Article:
Remembering Bob Hattery, a Leader in Uroradiology and Former ABR Executive Director
By N. Reed Dunnick, Associate Executive Director for Diagnostic Radiology
Physician, scientist, administrator, husband, and father, Bob Hattery passed away peacefully on Saturday, February 11. He was admired and respected by all who knew him.
After his father died of a cardiac event at 50 years of age, when Bob was only two, Bob and his mother moved from Phoenix to Indiana to be near their extended family. Bob was raised in Akron, a small town in northern Indiana. He would proudly point out that Akron had a stop light, though it was only a blinking red light. Having grown up in rural Indiana, I felt a special kinship with Bob. We also shared an interest in genitourinary tract radiology and followed Big Ten sports.
As still is the case with many young Hoosiers, Bob wanted a career in professional basketball. However, being vertically challenged, he wisely chose medicine. After completing both bachelor’s and medical degrees at Indiana University, he took his internship at Parkland Hospital in Dallas. Bob then completed his radiology residency at the Mayo Clinic in Rochester, Minnesota, serving his last year as chief resident. He satisfied his military commitment by spending two years as a flight surgeon at Lackland Air Base in San Antonio.
Fascinated by the physiology of an excretory urogram, Bob was an early leader in genitourinary tract radiology. When the Mayo Clinic became one of the first institutions in the United States to obtain a CT scanner, Bob quickly investigated the cross-sectional images of the kidneys. His first paper on CT of the kidneys was published in Radiology in 1974.
Bob published more than 150 peer-reviewed papers, most being heavily skewed toward CT of the urinary tract. He also wrote one of the first papers on MR urography. While he recognized that we must continually advance the field through research, he never let it interfere with caring for his patients. Bob understood that we must always put the patient first, an easy fit with the culture of the Mayo Clinic.
Administration takes work – preparation, participation, and follow-through – but Bob made it look easy. At Mayo Clinic, Bob served as chair of the Department of Radiology from 1981 through 1986. The department prospered during his leadership and, in 1989, he was elected to the Mayo Group Practice Board and two years later became its chair. In 1990, he became a member of the Mayo Clinic and Mayo Foundation Board of Governors, where he served as chief executive officer.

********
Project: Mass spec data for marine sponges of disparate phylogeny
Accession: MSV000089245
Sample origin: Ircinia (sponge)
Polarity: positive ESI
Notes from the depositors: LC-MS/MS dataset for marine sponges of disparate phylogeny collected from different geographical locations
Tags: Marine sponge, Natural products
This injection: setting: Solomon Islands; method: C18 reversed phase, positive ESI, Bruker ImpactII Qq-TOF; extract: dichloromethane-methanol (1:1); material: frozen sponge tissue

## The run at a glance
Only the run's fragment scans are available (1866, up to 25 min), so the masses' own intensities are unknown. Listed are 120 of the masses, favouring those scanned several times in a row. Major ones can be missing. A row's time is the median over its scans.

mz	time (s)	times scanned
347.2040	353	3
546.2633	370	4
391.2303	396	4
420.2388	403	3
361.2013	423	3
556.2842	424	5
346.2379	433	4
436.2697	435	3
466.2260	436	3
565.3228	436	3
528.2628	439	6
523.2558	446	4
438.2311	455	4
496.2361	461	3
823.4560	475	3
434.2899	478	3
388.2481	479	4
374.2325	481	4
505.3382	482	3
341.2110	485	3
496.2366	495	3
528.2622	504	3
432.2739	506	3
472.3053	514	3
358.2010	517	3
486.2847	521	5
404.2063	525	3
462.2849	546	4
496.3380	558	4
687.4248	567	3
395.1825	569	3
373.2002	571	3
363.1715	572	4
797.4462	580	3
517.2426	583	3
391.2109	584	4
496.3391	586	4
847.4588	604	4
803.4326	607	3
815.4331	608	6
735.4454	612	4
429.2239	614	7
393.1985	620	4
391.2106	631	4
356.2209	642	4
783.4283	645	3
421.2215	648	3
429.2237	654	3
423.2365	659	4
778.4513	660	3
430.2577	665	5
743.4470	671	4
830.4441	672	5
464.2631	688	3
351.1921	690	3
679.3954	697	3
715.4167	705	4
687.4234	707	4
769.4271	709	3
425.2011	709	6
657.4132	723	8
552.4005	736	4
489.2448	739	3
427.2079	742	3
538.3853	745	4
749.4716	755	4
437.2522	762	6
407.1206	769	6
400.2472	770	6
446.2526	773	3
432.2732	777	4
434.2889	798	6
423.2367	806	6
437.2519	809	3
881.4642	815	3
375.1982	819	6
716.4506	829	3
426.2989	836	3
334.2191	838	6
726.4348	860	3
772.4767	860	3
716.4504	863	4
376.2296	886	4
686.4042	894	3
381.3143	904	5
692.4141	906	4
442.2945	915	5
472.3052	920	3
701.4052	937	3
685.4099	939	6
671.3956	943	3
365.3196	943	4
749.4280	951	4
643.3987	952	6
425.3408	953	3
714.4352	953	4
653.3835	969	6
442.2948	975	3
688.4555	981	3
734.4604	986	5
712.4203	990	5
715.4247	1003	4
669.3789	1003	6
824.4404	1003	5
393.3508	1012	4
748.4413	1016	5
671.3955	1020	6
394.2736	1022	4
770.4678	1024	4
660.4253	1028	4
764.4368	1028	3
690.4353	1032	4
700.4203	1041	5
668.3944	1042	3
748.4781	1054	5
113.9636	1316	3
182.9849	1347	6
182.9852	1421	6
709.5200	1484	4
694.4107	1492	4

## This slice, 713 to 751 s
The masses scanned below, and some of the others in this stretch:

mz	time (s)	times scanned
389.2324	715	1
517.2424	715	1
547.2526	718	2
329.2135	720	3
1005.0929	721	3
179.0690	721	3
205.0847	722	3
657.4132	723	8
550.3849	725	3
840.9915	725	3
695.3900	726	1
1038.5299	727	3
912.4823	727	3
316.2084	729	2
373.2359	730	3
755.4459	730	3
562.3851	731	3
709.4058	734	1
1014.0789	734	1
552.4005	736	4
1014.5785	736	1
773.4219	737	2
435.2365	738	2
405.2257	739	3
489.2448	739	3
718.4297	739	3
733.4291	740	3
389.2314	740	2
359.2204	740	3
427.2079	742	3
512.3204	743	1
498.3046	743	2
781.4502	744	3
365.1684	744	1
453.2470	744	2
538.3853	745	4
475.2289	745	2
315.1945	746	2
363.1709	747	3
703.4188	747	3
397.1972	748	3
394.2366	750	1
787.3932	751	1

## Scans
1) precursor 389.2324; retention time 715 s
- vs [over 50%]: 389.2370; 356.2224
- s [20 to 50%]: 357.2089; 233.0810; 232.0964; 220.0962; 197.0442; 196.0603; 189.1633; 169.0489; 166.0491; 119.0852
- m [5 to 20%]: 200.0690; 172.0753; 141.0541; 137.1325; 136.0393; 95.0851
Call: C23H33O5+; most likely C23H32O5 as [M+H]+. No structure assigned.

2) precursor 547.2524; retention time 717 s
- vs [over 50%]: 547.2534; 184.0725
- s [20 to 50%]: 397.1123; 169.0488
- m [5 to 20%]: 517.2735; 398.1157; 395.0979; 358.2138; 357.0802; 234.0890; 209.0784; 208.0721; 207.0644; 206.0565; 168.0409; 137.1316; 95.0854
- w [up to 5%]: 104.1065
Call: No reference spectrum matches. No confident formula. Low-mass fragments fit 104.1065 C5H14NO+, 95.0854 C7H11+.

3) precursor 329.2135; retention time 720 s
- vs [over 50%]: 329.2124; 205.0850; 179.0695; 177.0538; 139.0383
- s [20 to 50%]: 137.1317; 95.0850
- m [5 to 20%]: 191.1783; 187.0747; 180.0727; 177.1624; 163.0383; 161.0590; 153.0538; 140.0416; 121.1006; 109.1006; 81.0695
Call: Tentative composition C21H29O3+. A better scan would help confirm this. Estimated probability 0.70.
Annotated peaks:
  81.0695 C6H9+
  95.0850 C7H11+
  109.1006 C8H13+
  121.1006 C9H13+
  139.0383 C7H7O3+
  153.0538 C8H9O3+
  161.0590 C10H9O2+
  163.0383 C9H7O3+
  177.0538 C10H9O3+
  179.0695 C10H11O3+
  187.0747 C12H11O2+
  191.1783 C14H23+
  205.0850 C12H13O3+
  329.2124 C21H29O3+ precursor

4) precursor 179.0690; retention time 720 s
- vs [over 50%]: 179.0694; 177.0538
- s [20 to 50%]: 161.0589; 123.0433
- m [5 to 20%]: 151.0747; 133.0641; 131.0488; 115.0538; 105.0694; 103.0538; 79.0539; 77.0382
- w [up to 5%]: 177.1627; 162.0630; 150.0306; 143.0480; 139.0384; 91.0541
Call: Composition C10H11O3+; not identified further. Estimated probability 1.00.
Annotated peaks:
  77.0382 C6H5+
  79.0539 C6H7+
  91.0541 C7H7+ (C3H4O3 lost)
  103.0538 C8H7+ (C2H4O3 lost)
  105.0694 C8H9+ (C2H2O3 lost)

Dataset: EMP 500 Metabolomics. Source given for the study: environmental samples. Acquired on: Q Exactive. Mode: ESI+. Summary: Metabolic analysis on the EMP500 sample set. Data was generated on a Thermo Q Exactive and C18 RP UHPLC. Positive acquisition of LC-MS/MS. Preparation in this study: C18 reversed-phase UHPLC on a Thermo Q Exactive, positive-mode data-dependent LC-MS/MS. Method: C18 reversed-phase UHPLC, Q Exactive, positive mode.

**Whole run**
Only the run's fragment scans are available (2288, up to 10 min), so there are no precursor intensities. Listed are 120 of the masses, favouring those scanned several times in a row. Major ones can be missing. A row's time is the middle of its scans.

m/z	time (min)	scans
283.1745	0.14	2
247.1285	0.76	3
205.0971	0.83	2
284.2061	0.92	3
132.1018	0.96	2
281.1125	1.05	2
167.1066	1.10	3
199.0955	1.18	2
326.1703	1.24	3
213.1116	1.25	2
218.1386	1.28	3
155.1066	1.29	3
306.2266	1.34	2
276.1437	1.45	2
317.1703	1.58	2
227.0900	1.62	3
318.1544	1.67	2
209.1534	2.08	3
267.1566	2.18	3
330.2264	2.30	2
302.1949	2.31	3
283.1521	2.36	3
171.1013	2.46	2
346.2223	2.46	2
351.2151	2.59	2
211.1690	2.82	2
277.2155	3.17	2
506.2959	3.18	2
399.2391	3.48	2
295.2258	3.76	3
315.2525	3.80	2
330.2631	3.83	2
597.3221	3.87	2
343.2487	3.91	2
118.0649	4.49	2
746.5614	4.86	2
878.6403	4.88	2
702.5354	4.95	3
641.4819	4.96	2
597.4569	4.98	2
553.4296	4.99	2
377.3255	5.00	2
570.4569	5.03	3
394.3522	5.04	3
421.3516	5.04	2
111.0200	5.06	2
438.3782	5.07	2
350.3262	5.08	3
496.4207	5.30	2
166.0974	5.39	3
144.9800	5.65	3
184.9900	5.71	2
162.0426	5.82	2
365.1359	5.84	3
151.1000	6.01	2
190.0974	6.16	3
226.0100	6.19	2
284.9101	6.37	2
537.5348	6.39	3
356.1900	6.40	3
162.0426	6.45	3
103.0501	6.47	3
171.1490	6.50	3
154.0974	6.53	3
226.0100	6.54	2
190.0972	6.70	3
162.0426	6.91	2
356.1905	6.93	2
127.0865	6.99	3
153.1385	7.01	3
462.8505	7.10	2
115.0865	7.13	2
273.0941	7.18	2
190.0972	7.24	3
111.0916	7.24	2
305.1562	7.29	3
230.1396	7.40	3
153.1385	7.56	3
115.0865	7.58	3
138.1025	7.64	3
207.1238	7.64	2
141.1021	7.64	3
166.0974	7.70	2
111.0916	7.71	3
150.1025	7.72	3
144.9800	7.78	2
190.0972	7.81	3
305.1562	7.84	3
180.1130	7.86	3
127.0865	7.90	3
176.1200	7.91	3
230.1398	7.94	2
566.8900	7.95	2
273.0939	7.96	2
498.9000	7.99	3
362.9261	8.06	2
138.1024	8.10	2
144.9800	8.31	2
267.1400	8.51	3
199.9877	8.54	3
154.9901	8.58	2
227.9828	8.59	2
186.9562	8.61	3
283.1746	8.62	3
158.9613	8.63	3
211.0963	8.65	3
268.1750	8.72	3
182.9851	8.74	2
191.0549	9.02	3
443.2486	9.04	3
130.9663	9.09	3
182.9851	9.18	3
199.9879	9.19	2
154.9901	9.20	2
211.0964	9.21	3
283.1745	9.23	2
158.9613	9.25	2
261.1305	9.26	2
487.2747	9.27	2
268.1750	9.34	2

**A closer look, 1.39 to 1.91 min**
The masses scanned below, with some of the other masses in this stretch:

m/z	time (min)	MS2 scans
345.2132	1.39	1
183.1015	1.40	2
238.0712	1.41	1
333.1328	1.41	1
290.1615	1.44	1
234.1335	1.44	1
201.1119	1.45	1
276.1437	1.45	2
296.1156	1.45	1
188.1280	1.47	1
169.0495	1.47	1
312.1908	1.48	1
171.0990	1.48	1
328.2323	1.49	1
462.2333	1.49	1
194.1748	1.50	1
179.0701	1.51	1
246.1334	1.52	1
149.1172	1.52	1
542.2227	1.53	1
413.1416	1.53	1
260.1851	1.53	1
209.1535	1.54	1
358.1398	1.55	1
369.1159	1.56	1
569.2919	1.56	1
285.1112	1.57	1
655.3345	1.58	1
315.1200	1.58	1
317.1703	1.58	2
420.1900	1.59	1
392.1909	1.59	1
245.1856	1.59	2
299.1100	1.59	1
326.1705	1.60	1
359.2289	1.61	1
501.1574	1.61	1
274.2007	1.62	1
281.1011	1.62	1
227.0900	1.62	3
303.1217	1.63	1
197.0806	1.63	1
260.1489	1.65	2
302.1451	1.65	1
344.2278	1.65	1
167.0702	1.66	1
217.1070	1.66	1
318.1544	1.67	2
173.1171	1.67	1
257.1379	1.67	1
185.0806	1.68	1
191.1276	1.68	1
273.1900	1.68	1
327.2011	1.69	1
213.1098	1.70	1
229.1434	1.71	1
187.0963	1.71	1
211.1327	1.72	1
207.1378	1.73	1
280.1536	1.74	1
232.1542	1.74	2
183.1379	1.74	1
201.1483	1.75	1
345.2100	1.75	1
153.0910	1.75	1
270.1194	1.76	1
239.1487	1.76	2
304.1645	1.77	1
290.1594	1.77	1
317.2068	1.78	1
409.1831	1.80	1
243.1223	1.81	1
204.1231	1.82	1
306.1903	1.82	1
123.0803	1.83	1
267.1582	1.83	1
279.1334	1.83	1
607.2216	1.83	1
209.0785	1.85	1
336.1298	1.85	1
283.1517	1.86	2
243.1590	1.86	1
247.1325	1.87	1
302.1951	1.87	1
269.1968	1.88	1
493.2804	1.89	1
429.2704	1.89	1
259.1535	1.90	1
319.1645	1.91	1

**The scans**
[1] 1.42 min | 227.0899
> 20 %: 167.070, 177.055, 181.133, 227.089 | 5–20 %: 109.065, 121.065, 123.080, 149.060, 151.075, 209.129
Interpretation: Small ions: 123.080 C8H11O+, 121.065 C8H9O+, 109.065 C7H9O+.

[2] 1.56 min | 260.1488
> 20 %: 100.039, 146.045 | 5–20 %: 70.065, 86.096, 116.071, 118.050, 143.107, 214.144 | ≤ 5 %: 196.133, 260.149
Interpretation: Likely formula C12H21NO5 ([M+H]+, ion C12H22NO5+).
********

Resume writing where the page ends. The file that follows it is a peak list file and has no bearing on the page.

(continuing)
Despite these many demands on his time, Bob was also able to make major contributions to his professional societies. He played important roles in all of them, but especially prominent was his work in the Society of Body Computed Tomography/Magnetic Resonance (now the Society of Advanced Body Imaging) and the Society of Uroradiology (now merged with the Society of Gastrointestinal Radiology to form the Society of Abdominal Radiology); he served both as president. In 1994, he became a member of the Executive Council of the American College of Radiology, and in 1998, he was elected to the Radiological Society of North America (RSNA) Board of Trustees. As liaison for publications and education/communications, he provided oversight for Radiology, Radiographics and the RSNA News. He was also responsible for the Publications Council and the Public Information Committee. He became RSNA chair of the Board in 2004 and president in 2006.
After having served as a volunteer for the American Board of Radiology (ABR) for many years, Bob was selected as the trustee for genitourinary tract radiology in 1995. During his seven years on the Board of Trustees, Bob also served as secretary/treasurer, vice president, and president. When M. Paul Capp, MD, retired in 2002, Bob became the executive director, a position he held until 2007.
Dr. Hattery received numerous honors during his career, including the Hartman Gold Medal from the Minnesota Radiological Society, and gold medals from the Society of Uroradiology, American College of Radiology and the Radiological Society of North America. However, his family brought him the most joy. Diane, his wife for 56 years, was his companion and confidante. They doted on their daughter, Angela; son, Michael; and their grandchildren Travis, Emma, Logan, and Jack.
Bob’s death leaves an immense void for his family, friends, and colleagues, including the community of genitourinary radiologists. He will be missed dearly. While his absence will be difficult, he leaves behind a huge legacy for his family and for the many radiologists who will follow in his footsteps.